On March 24 when many cities had been under stay-at-home orders because of COVID-19 for a little over a week, actor Ryan Reynolds posted on Twitter:
“Until May 1st, for every bottle of Aviation (gin) ordered online, we’ll donate 30% of proceeds as a tip to your bartenders — who REALLY miss you btw.”
Almost every industry has taken a financial blow during the coronavirus pandemic, and people who primarily make their income based off of the tips they receive, like bartenders and servers, have been hit especially hard. Many of the people that work in these industries have felt forgotten, as most of the emphasis and attention has been on the good that wealthy people are doing, like donating funds to different organizations that are helping out, and the need for more help to arrive for individuals of low-income households and the homeless alike.
Oftentimes, economic and political conversations revolve around the extremely rich and the extremely poor, with the rest feeling left out. The middle class in the U.S. is large and although it is assumed by many that they are financially stable, there is one particular group, the low-end of the middle class, that feels forgotten and realistically lives from paycheck to paycheck. These are the people who are not officially considered poor by many people’s standards, but who in all honesty live with financial anxiety on a daily basis.
“Middle class Americans often don’t feel financially secure” an article written June 20, 2019, by Yahoo Finance revealed. “Over 40% of people who put themselves in this demographic report living paycheck to paycheck. And, nearly 50% of them feel financially insecure.”
If you singled out individuals in the low-end of the middle class, it’s conceivable that those numbers would be much higher.
During this COVID-19 crisis most of these people qualify and are receiving unemployment and also received the $1,200 stimulus check from the government, but they need more than that to survive and keep their bills paid. The likeliness of the U.S. going into a recession or even a depression means that more people will fall into the category of the “low-end middle-class.” This means that the gap between rich and poor people will continue to grow as it has for decades. This is not a new phenomenon that is happening in the U.S. because of COVID-19.
Research published by the Pew Research Center in 2016 showed that 61% of Americans were considered to be middle-income in 1971 and that number had dropped to 52% by 2016. That may not seem like a significant drop to some people because it happened over a long period of time, but the research also shows that more of these middle-income individuals are moving into the lower-income class than the upper-income class. The lower-income class increased from 25% in 1971 to 29% by 2016. This shows a consistent rate over time of more people earning less money in the U.S. than earning more.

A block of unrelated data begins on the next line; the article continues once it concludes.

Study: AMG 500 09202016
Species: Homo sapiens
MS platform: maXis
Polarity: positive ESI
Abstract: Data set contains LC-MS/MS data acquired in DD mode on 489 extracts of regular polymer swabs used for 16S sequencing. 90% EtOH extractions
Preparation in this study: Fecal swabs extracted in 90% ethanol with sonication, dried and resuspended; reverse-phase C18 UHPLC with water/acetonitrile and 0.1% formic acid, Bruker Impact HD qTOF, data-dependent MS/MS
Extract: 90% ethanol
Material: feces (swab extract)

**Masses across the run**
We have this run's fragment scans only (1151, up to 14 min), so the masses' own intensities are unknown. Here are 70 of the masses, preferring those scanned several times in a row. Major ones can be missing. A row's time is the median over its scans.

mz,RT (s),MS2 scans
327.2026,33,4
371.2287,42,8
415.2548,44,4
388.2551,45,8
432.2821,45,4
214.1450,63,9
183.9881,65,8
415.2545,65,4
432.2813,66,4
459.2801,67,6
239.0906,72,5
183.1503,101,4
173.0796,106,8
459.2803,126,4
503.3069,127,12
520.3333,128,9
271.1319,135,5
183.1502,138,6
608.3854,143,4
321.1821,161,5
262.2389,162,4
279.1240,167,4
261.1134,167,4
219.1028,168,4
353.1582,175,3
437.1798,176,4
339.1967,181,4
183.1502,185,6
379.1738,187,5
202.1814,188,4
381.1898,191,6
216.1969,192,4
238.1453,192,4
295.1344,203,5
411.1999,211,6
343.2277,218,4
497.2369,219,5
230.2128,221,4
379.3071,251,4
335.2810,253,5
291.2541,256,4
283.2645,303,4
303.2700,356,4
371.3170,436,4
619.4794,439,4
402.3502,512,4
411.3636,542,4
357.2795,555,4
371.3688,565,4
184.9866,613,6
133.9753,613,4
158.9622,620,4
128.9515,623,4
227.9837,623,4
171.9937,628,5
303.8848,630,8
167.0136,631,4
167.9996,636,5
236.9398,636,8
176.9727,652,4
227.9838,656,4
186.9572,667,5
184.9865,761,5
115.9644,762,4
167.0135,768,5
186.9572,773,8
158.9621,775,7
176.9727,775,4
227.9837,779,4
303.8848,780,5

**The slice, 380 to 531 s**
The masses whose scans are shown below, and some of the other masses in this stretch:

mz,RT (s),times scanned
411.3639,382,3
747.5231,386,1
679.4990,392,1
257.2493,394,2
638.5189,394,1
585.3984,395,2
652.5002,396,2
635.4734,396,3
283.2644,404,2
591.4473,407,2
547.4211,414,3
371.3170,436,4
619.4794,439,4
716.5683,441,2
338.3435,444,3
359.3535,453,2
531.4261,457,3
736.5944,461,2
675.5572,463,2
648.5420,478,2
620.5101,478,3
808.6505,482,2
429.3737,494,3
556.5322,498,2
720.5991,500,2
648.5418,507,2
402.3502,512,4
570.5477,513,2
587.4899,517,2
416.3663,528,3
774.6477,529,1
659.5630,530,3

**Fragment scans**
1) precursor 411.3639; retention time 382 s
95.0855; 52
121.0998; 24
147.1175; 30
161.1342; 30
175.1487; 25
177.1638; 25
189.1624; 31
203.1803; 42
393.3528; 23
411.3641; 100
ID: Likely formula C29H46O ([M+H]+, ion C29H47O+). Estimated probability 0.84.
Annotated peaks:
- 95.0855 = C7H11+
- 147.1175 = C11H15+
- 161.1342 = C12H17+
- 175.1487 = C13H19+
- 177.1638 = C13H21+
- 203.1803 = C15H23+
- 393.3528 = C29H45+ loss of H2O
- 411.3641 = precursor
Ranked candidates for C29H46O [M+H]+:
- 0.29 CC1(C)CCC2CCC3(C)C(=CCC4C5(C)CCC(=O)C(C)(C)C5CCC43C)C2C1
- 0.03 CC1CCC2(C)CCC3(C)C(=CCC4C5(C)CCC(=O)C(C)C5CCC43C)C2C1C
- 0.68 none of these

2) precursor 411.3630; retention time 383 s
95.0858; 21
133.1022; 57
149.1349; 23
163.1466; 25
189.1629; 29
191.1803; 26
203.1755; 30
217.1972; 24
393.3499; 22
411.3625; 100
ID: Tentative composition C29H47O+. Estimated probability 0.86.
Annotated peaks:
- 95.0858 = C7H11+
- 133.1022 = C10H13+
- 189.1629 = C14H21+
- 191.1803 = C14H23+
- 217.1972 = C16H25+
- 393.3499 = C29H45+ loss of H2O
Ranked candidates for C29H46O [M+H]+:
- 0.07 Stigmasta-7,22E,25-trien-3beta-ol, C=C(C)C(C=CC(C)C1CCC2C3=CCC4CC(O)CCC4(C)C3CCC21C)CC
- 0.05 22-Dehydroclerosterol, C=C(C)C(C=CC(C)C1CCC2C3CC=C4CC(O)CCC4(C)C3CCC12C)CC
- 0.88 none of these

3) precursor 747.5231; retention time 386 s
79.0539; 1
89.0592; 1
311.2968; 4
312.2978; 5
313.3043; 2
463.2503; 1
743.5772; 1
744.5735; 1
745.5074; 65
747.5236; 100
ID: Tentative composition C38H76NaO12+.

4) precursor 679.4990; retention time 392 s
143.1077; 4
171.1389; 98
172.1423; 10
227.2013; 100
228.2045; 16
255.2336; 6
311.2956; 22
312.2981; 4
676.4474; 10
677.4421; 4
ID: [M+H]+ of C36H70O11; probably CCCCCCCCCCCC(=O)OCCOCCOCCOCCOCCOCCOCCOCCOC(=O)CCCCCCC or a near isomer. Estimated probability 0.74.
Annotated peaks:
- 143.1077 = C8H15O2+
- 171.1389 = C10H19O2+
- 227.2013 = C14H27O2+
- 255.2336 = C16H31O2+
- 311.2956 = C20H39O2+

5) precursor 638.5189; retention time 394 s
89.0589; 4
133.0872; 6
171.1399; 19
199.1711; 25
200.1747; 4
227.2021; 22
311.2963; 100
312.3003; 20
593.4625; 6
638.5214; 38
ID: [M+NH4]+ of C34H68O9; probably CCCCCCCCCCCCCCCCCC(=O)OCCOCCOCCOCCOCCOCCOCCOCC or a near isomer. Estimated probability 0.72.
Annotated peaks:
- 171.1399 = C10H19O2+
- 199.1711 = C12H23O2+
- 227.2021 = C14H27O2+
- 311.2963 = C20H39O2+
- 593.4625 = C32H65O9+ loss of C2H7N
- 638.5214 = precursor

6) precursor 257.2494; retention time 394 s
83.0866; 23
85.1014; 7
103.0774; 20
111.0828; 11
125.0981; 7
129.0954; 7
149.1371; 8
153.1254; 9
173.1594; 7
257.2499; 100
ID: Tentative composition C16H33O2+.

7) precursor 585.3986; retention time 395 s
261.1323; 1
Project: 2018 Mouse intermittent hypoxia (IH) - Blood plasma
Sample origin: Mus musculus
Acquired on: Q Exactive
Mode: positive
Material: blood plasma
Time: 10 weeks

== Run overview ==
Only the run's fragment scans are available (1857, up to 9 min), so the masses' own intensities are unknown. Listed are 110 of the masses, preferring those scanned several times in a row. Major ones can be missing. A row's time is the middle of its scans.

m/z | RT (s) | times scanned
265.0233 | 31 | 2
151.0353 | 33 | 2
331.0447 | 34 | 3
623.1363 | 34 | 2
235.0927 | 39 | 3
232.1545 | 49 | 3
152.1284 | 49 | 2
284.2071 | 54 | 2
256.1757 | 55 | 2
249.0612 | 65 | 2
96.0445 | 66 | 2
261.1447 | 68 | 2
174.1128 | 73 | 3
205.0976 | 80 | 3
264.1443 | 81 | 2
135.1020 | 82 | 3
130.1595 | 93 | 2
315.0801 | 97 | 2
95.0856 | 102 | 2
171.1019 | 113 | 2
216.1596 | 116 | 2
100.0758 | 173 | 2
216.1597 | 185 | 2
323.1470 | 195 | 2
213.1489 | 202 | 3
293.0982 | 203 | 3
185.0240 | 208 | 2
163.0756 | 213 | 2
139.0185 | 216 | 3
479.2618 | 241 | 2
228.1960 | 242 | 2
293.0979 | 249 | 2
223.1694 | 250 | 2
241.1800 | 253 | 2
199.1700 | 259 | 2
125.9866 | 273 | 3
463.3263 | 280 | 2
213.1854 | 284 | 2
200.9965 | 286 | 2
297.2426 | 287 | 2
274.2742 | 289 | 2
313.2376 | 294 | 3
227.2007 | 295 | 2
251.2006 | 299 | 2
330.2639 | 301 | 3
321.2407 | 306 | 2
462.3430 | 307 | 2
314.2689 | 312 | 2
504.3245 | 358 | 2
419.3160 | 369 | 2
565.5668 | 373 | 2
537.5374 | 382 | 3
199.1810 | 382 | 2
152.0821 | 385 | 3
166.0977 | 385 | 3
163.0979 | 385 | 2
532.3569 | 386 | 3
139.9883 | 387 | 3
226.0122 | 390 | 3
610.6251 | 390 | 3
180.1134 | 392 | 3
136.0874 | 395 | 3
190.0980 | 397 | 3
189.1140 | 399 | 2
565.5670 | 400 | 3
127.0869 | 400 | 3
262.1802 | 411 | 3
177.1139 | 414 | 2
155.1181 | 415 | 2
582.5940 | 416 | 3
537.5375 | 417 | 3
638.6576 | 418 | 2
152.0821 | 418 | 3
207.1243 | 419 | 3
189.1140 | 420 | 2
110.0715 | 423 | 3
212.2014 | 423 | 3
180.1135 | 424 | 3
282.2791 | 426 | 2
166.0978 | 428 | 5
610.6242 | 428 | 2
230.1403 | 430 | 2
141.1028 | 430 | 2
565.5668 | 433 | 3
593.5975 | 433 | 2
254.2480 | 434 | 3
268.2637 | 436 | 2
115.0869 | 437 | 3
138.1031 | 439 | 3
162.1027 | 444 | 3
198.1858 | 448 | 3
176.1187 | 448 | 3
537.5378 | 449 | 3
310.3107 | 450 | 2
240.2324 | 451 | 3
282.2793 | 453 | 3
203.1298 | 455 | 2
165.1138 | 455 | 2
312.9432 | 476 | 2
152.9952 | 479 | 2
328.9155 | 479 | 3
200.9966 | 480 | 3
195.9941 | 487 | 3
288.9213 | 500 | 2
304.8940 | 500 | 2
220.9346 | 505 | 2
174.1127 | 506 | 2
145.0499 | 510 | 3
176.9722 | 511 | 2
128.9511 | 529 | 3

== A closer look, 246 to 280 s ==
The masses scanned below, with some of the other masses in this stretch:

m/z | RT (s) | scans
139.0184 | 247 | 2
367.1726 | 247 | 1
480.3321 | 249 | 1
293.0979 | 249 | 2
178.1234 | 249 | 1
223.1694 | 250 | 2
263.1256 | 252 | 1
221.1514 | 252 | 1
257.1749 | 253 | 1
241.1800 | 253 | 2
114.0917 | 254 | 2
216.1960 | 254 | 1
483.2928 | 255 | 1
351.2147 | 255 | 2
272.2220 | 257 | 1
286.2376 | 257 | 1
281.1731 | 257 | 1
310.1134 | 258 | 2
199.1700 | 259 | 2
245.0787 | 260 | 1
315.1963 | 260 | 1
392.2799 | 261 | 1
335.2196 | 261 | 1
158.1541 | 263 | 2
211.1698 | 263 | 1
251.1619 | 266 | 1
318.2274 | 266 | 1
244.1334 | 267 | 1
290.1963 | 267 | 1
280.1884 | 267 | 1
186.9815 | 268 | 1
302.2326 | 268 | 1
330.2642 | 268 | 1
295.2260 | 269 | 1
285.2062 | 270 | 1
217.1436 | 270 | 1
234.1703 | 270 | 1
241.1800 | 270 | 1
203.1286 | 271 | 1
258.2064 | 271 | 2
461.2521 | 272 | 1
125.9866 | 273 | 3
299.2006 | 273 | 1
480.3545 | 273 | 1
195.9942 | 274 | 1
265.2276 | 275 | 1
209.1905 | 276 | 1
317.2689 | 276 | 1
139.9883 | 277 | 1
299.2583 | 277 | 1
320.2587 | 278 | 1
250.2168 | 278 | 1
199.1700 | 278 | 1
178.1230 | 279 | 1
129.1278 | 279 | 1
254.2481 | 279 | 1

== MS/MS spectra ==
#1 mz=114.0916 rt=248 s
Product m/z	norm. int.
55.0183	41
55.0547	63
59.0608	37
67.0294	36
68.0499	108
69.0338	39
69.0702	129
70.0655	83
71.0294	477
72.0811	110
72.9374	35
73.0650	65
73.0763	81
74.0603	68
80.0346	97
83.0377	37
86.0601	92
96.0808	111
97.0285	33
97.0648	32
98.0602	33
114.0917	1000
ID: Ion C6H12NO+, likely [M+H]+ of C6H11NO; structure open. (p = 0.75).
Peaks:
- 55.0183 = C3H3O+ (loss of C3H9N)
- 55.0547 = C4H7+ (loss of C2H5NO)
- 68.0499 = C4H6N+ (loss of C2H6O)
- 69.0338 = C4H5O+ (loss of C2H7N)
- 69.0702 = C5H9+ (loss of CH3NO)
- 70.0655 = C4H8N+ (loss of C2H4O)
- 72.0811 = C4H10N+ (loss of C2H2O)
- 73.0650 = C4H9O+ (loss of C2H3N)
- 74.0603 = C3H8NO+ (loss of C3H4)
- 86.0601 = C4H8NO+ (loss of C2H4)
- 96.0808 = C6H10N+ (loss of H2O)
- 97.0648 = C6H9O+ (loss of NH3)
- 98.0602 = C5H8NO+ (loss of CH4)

It is also hard to lump the middle class together as a whole because so much of who qualifies to be in that category changes depending on where in the country you live and the cost of living compared to income in that place. The same article depicted a middle-income household of two people to be $36,902. For two people living in Los Angeles that would be considered low-income, so if you still want to categorize those people as middle class they’d have to be considered the low-end of the middle class in Los Angeles, and you can clearly see why these people feel financial anxiety and feel forgotten.
It is not hard to see that the gap between rich and poor will continue to grow and that the middle class will slowly disappear over time in the U.S. if our economy and politics continues on the same course because it has already been happening for decades. COVID-19 may accelerate this process because of the financial hardship so many are experiencing, and the reality is that recovery for many families will take years.
Change will only happen if the powerful people in this country start paying closer attention to the middle class and stop writing them off as being financially comfortable. It may take a long time for the middle class to disappear to the point that it completely changes the fabric of the U.S. Nonetheless, if things continue in this direction, then it is inevitable that the land of opportunity will look very different for later generations.
Jenilee Borek may be reached at [email protected]